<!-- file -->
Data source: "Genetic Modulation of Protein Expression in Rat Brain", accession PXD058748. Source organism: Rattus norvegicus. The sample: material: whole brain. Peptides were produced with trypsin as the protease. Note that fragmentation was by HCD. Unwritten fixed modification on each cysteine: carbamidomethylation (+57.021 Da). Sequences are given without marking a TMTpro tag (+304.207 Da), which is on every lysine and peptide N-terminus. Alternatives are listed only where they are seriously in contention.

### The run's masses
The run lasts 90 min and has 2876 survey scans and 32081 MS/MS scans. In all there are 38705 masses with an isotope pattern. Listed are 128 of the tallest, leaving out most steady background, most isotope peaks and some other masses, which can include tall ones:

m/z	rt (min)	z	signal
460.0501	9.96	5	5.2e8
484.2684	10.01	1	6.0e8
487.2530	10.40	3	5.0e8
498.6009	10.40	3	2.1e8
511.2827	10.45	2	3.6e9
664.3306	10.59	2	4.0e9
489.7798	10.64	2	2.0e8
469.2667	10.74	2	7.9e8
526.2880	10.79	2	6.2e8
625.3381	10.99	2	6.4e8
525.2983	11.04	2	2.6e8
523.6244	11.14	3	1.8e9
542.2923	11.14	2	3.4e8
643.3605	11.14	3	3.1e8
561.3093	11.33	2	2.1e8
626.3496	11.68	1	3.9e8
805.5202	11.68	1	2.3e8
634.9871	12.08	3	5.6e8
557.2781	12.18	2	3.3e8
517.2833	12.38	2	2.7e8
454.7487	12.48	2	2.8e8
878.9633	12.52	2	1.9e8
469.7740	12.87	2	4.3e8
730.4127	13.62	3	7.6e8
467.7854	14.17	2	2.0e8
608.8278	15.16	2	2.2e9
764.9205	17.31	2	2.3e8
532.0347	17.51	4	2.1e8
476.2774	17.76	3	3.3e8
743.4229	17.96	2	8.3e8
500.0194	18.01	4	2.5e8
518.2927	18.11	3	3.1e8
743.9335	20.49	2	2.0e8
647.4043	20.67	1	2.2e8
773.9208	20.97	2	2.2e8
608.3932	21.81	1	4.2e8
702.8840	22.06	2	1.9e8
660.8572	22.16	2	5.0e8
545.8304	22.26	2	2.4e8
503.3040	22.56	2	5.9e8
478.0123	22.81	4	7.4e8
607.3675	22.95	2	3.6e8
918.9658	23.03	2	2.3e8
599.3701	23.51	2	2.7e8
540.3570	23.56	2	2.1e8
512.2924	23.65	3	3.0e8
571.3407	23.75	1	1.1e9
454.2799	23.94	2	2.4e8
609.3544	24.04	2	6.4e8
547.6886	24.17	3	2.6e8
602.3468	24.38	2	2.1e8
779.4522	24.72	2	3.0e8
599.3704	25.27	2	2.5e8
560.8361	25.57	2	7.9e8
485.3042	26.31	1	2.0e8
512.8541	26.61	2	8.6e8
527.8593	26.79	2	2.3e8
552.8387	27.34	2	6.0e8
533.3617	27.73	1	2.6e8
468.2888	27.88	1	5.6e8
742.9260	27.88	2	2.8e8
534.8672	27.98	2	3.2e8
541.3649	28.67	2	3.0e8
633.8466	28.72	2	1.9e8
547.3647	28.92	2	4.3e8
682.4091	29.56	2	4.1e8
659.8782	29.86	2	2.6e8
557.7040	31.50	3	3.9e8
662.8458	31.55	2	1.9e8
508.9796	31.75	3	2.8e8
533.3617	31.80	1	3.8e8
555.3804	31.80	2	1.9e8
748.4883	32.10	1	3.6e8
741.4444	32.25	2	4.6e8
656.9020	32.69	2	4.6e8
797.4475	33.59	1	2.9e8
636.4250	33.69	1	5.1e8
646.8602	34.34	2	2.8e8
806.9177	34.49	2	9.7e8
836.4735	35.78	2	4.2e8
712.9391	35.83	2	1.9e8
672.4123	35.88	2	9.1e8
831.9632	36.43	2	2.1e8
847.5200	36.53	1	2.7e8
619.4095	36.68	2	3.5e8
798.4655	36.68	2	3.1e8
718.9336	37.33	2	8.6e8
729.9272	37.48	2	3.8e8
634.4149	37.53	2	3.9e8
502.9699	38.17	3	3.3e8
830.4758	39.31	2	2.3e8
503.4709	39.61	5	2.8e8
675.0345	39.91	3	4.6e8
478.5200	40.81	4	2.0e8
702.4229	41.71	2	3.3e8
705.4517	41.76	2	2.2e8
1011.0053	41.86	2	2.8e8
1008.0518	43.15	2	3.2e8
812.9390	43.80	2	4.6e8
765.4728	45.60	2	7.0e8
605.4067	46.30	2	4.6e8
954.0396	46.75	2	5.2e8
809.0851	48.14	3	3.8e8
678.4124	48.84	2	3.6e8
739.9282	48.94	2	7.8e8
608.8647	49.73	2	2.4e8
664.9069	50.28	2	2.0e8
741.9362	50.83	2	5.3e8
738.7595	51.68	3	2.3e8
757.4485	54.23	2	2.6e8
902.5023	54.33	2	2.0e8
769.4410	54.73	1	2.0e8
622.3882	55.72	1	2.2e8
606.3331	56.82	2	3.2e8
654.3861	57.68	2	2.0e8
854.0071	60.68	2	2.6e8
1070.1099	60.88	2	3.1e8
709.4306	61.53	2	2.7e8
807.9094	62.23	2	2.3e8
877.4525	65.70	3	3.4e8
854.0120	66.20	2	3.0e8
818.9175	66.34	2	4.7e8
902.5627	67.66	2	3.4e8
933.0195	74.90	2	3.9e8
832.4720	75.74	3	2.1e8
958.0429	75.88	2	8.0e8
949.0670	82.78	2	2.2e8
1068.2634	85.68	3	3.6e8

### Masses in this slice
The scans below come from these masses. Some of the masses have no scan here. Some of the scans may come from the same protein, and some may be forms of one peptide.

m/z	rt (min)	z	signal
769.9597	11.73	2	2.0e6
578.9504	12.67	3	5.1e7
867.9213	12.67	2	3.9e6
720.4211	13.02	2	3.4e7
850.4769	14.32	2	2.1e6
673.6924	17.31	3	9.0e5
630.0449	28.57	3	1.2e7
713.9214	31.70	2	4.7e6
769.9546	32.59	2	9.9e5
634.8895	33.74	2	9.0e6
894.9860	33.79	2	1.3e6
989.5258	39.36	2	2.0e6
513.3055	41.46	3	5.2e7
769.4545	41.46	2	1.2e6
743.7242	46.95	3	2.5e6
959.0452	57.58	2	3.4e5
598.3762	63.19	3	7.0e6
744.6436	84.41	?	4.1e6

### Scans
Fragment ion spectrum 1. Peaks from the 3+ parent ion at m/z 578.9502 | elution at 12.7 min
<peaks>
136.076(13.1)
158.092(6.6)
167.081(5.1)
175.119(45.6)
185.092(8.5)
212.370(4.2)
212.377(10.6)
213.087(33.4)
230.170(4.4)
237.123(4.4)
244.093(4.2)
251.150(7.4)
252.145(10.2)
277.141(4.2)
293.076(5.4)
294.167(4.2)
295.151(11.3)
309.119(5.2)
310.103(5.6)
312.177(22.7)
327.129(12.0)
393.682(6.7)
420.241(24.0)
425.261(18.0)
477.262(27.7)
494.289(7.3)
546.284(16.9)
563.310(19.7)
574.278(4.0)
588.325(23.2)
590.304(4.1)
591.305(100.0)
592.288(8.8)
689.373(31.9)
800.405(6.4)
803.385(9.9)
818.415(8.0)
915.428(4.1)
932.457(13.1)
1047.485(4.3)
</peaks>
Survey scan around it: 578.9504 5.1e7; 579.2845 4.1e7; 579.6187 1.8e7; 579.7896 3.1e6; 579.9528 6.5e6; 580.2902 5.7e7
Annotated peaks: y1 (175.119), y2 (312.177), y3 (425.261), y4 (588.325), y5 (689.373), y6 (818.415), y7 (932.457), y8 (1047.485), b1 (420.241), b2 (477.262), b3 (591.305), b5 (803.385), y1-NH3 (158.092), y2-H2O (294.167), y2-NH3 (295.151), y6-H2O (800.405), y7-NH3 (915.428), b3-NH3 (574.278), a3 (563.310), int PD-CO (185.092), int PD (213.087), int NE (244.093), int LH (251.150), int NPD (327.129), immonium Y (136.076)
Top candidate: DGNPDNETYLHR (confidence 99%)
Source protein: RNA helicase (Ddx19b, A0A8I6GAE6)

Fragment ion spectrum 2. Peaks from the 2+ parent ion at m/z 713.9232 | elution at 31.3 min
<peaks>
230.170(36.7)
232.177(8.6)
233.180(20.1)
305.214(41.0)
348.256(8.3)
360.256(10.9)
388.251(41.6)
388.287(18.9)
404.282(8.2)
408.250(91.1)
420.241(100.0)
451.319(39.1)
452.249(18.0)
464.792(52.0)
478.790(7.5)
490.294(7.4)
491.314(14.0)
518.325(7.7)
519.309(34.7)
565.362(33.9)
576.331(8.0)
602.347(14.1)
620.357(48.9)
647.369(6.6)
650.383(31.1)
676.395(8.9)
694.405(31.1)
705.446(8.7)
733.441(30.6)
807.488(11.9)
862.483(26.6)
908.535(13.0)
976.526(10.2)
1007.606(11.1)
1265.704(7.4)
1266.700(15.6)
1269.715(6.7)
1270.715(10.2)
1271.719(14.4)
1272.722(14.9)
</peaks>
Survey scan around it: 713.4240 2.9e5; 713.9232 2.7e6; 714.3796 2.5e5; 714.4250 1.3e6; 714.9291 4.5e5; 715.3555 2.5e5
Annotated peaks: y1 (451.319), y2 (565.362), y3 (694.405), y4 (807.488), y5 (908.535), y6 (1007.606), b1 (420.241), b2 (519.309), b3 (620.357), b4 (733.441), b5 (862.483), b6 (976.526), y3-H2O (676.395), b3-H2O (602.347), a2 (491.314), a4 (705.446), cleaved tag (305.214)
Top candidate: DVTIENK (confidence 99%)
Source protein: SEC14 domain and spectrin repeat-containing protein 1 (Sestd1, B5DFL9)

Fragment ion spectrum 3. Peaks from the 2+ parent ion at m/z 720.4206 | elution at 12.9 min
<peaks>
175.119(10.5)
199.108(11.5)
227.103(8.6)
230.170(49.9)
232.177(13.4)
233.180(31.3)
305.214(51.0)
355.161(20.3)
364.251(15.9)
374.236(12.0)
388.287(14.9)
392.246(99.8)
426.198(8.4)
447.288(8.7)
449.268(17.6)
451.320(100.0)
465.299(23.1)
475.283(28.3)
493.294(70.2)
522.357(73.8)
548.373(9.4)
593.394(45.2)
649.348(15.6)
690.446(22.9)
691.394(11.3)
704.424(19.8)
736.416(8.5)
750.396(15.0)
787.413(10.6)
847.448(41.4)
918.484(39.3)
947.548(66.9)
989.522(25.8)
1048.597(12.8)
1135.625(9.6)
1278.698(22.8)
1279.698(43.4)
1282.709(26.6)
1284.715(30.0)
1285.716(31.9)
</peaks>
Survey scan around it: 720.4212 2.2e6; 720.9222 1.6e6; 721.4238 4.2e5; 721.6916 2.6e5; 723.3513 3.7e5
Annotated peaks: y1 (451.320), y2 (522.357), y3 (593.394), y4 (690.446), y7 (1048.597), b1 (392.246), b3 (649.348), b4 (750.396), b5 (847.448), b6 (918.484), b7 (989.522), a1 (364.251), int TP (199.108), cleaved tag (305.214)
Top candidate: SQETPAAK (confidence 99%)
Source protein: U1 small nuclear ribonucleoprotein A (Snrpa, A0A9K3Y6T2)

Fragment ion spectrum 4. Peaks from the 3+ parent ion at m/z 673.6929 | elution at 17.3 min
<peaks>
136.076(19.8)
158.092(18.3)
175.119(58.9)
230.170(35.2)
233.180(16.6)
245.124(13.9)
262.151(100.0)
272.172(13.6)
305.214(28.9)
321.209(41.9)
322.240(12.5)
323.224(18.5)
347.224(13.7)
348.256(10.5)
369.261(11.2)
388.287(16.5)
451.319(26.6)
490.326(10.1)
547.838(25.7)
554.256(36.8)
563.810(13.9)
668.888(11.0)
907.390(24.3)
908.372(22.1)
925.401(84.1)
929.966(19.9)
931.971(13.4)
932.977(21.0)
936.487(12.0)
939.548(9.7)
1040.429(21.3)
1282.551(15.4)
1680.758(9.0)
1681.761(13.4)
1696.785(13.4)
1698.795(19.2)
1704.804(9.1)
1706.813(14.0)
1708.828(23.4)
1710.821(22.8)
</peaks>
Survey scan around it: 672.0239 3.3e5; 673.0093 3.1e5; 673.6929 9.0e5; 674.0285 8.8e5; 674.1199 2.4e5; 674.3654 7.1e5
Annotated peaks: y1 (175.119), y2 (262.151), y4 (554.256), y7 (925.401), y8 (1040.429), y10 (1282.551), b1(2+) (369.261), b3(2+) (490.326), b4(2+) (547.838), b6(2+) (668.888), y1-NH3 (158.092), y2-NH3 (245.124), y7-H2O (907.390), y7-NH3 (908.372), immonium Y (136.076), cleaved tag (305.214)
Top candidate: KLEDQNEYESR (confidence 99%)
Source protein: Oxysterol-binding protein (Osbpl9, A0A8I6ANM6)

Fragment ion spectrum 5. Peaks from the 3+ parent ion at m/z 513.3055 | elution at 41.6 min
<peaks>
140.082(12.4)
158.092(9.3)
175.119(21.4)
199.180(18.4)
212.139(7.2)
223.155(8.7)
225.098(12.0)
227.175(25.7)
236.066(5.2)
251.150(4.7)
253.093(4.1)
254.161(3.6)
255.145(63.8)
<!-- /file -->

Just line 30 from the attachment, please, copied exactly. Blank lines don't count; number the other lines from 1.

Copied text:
608.8278	15.16	2	2.2e9